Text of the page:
Husky Energy’s recent takeover offer for oil sands producer MEG Energy at a premium of 37% over the pre-offer market price has brought the spotlight back on Canada’s energy patch and sparked speculation that another round of consolidation may have begun. One company that could be the next takeover target is intermediate oil producer Athabasca Oil (TSX:ATH). Like MEG, Athabasca battled to survive the protracted slump in crude, which began in late 2014, because it had loaded up on debt, and its operations were predicated on the concept of US$100-a-barrel oil.
Nonetheless, Athabasca has managed to pull through the oil slump in reasonable shape, and crude’s latest rally, which sees the North American benchmark West Texas Intermediate (WTI) trading at above US$75 a barrel, makes it an attractive investment.
A significant issue that has been weighing on Athabasca’s financial performance is the substantial discount applied to Western Canadian Select (WCS), which is the benchmark price for bitumen and other forms of heavy oil produced in Canada. Since the end of May 2018, the prices of WCS and WTI have diverged sharply to see WCS trading at over US$30 a barrel less. This is having a sharp impact on the financial performance of Canada’s oil sands operators. In the case of Athabasca, its thermal oil operations reported a second-quarter 2018 operating netback of $15.79 per barrel produced compared to $28.64 for its light oil division.
There is every sign that discount will continue for the remainder of 2018 and into 2019, because of pipeline bottlenecks and other transportation constraints. This will continue to negatively affect Athabasca, because 68% of its oil production is weighted to bitumen.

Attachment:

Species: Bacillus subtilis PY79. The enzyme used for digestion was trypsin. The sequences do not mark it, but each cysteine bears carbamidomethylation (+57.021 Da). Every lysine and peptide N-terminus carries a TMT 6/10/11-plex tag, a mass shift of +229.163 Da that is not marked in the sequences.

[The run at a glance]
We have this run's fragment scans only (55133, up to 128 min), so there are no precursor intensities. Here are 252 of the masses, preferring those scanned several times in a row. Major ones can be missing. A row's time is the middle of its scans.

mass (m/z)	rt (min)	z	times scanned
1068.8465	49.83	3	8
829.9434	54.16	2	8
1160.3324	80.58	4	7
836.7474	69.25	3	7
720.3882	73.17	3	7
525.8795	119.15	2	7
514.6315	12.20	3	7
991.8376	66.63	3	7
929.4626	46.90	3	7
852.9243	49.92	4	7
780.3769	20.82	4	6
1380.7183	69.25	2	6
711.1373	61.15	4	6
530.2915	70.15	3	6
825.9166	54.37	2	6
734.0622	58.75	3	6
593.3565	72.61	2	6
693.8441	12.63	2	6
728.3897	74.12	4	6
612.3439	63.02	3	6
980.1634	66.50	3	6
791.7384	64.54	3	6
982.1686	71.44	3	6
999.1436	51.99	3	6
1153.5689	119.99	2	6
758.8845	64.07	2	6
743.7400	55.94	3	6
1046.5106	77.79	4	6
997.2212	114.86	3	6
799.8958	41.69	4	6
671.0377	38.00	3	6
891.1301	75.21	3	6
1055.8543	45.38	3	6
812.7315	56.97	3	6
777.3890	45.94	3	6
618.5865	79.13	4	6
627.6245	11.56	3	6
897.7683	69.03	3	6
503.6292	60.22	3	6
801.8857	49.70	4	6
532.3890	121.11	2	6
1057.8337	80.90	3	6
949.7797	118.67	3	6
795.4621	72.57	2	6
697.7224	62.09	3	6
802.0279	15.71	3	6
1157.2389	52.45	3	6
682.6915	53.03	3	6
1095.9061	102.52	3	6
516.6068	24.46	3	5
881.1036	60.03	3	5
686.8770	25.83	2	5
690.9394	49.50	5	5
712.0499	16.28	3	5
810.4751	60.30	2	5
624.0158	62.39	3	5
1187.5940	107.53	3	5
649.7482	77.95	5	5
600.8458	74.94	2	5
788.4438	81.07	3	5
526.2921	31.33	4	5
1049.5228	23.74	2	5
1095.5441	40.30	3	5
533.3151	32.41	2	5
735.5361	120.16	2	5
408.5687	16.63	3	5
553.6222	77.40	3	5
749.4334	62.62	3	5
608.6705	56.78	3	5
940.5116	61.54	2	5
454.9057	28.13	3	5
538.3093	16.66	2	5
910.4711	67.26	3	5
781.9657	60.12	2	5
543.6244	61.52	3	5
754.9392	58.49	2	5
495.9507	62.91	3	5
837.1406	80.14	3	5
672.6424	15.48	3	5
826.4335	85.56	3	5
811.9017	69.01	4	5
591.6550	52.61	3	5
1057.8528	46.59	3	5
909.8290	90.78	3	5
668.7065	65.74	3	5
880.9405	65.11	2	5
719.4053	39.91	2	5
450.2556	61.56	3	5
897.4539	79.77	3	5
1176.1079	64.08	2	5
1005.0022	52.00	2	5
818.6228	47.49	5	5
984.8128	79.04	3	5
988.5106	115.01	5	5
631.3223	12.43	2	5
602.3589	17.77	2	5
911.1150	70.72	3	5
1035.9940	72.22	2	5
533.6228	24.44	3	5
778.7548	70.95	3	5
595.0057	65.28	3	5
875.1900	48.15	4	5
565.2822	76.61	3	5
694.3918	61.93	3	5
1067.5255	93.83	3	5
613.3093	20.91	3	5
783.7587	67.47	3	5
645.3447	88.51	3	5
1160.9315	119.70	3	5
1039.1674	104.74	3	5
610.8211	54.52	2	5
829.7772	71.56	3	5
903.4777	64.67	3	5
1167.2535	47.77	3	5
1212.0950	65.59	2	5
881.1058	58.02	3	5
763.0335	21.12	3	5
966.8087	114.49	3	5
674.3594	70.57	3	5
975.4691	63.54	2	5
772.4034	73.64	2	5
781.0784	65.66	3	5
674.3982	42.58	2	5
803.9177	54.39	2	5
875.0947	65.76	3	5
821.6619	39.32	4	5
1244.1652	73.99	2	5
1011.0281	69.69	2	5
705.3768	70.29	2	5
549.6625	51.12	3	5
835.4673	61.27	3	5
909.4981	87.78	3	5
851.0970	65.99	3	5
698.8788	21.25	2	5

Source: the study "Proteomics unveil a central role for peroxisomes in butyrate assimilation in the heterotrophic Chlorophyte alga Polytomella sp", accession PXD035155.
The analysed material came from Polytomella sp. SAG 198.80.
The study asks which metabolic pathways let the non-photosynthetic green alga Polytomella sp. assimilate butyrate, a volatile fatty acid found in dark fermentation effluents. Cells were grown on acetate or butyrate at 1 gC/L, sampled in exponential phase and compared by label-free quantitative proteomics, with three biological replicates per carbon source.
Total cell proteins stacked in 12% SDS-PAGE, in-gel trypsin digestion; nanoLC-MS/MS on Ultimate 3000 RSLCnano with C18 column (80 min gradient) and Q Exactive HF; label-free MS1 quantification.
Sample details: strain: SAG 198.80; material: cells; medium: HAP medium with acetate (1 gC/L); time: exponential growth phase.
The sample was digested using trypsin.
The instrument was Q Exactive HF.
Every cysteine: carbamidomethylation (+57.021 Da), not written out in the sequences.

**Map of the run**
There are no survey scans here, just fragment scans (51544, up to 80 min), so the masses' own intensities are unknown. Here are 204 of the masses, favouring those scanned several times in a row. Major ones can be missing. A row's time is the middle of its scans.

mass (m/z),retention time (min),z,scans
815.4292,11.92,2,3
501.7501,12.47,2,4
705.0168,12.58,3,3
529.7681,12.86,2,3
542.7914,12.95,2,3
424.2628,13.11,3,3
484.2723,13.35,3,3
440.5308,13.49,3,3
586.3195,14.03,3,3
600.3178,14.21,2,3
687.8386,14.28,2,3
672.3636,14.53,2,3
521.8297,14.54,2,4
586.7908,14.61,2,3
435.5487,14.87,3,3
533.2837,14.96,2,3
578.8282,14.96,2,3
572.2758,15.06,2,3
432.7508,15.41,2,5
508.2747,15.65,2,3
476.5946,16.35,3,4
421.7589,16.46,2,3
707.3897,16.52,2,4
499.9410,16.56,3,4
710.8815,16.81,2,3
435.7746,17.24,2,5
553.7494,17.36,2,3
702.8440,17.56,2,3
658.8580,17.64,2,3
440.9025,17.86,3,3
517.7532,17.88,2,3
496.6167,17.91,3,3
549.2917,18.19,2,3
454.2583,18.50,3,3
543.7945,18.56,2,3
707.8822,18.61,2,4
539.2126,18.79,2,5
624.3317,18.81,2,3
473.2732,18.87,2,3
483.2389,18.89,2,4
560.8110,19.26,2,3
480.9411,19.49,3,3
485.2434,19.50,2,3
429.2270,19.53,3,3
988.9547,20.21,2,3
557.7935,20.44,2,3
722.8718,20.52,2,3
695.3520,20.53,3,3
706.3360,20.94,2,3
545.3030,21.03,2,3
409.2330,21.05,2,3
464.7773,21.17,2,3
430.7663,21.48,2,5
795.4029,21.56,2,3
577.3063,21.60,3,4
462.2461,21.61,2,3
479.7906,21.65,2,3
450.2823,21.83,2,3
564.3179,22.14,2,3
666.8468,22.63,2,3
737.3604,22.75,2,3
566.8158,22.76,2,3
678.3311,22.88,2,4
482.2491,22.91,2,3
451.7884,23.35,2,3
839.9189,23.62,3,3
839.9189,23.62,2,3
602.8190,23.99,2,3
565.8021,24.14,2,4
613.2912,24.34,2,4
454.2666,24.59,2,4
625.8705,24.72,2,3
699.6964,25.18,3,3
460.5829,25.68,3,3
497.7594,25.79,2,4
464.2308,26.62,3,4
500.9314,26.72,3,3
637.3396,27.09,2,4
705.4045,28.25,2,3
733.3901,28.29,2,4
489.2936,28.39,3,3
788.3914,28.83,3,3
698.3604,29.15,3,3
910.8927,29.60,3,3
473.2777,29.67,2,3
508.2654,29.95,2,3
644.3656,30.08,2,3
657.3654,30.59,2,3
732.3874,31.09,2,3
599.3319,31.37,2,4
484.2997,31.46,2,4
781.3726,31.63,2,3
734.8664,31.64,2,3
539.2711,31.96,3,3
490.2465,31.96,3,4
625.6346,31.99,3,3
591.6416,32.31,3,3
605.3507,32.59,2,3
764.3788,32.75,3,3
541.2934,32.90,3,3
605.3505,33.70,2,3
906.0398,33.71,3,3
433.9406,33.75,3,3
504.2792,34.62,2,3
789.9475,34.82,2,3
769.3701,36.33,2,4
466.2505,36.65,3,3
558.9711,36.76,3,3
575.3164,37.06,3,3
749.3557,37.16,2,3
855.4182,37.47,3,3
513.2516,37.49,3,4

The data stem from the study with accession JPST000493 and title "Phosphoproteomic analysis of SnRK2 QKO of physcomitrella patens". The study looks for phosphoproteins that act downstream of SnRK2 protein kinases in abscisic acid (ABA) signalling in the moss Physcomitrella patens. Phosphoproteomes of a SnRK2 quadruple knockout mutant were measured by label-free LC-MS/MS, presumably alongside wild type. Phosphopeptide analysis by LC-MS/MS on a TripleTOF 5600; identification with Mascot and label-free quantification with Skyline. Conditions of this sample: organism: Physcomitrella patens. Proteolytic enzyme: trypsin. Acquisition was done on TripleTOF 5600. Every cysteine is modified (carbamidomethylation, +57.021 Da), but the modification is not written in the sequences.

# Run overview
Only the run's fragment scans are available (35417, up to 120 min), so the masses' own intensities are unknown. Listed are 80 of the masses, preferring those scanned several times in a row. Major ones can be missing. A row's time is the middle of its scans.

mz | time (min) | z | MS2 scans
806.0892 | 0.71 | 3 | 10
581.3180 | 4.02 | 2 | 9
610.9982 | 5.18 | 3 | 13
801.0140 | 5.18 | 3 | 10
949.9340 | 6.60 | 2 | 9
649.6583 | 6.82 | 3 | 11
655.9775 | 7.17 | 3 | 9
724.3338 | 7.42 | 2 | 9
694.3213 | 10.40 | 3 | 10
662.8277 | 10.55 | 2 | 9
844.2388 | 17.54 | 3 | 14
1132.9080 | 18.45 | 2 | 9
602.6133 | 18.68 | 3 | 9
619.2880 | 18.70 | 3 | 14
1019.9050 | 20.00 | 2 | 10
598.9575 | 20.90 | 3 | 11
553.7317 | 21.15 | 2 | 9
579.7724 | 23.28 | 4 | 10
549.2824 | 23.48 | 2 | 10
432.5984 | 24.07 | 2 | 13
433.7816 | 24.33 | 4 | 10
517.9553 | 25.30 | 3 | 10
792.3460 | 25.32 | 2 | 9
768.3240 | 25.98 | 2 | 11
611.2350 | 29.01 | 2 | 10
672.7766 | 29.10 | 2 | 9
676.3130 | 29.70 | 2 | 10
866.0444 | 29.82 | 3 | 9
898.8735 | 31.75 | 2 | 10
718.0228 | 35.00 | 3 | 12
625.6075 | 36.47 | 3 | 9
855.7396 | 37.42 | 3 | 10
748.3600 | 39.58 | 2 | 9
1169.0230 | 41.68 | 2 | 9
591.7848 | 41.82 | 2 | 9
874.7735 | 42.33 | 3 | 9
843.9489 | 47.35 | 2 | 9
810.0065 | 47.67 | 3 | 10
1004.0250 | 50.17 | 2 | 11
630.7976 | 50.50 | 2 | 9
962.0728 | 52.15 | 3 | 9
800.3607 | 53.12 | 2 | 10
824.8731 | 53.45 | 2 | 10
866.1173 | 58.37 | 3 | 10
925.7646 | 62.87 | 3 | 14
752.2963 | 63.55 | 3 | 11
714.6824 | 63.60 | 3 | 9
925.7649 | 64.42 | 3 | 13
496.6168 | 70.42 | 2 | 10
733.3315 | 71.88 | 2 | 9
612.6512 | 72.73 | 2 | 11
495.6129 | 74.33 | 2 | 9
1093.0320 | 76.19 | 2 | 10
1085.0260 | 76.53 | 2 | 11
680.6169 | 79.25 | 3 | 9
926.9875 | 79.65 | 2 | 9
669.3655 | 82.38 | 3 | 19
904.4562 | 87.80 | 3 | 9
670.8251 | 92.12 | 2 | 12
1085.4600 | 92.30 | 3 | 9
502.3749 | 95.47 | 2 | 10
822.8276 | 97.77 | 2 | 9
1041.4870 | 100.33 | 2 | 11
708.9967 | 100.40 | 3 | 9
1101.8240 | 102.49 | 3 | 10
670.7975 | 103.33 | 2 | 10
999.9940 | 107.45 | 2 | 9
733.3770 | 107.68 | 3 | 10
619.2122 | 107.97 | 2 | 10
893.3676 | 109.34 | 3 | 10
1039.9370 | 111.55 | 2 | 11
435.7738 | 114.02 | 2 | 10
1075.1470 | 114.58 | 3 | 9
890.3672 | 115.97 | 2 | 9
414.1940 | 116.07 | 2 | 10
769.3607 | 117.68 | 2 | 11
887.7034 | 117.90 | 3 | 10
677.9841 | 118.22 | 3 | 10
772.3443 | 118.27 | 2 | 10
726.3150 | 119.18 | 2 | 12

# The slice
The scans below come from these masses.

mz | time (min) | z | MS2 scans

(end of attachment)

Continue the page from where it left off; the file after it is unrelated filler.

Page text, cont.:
What makes Athabasca an attractive takeover target is its considerable oil reserves, totaling 982 million net barrels, which, after tax and deducting long-term debt, have a net asset value (NAV) of $4.64 per share. This is almost three times greater than its market value, highlighting the considerable potential upside available and why Athabasca is an attractive acquisition target. The value of those reserves will expand significantly in the current operating environment.
You see, the NAV was calculated using an assumed average 2018 price for WTI of US$58.50 per barrel and US$58.70 for 2019. Both of these forecasts are lower than the current spot price of US$75 a barrel and the average price for WTI since the start of 2018, which is US$66 per barrel.
Athabasca is also steadily growing its oil production, reporting a second-quarter increase of 3% year over year to 37,658 barrels daily and forecasting a 10% compound annual growth rate between 2018 and 2020. That oil output was 84% weighted to crude and other petroleum liquids, meaning that weaker natural gas prices have little impact on Athabasca’s financial performance. These solid results indicate that Athabasca is on track to achieve its 2018 production guidance of 39,000-41,000 barrels daily with an 87% weighting to oil and natural gas liquids.
Importantly, at the end of September 2018, hedges on 33,000 barrels daily of oil production unwound, and the remaining risk-management contracts for 7,000 barrels daily will end in December 2018. This means Athabasca is positioned to fully benefit from higher oil and the increasingly optimistic outlook for crude.
The company is holding long-term debt of $554 million, which is a worrying five times operating cash flow, increasing Athabasca’s vulnerability to weaker oil and reducing its financial flexibility. This has ratcheted up the degree of risk associated with investing in the company and has been weighing heavily on its market value.
Athabasca is an attractive but somewhat risky play on higher oil. While it has rallied by almost 50% since the start of 2018, which is well ahead of WTI’s 31%, there is further considerable upside ahead, as highlighted by the value of Athabasca’s oil reserves and its growing production. These factors make it an attractive target for any energy major seeking to expand its presence in Canada’s energy patch and, notably, the oil sands.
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Fool contributor Matt Smith has no position in any stocks mentioned.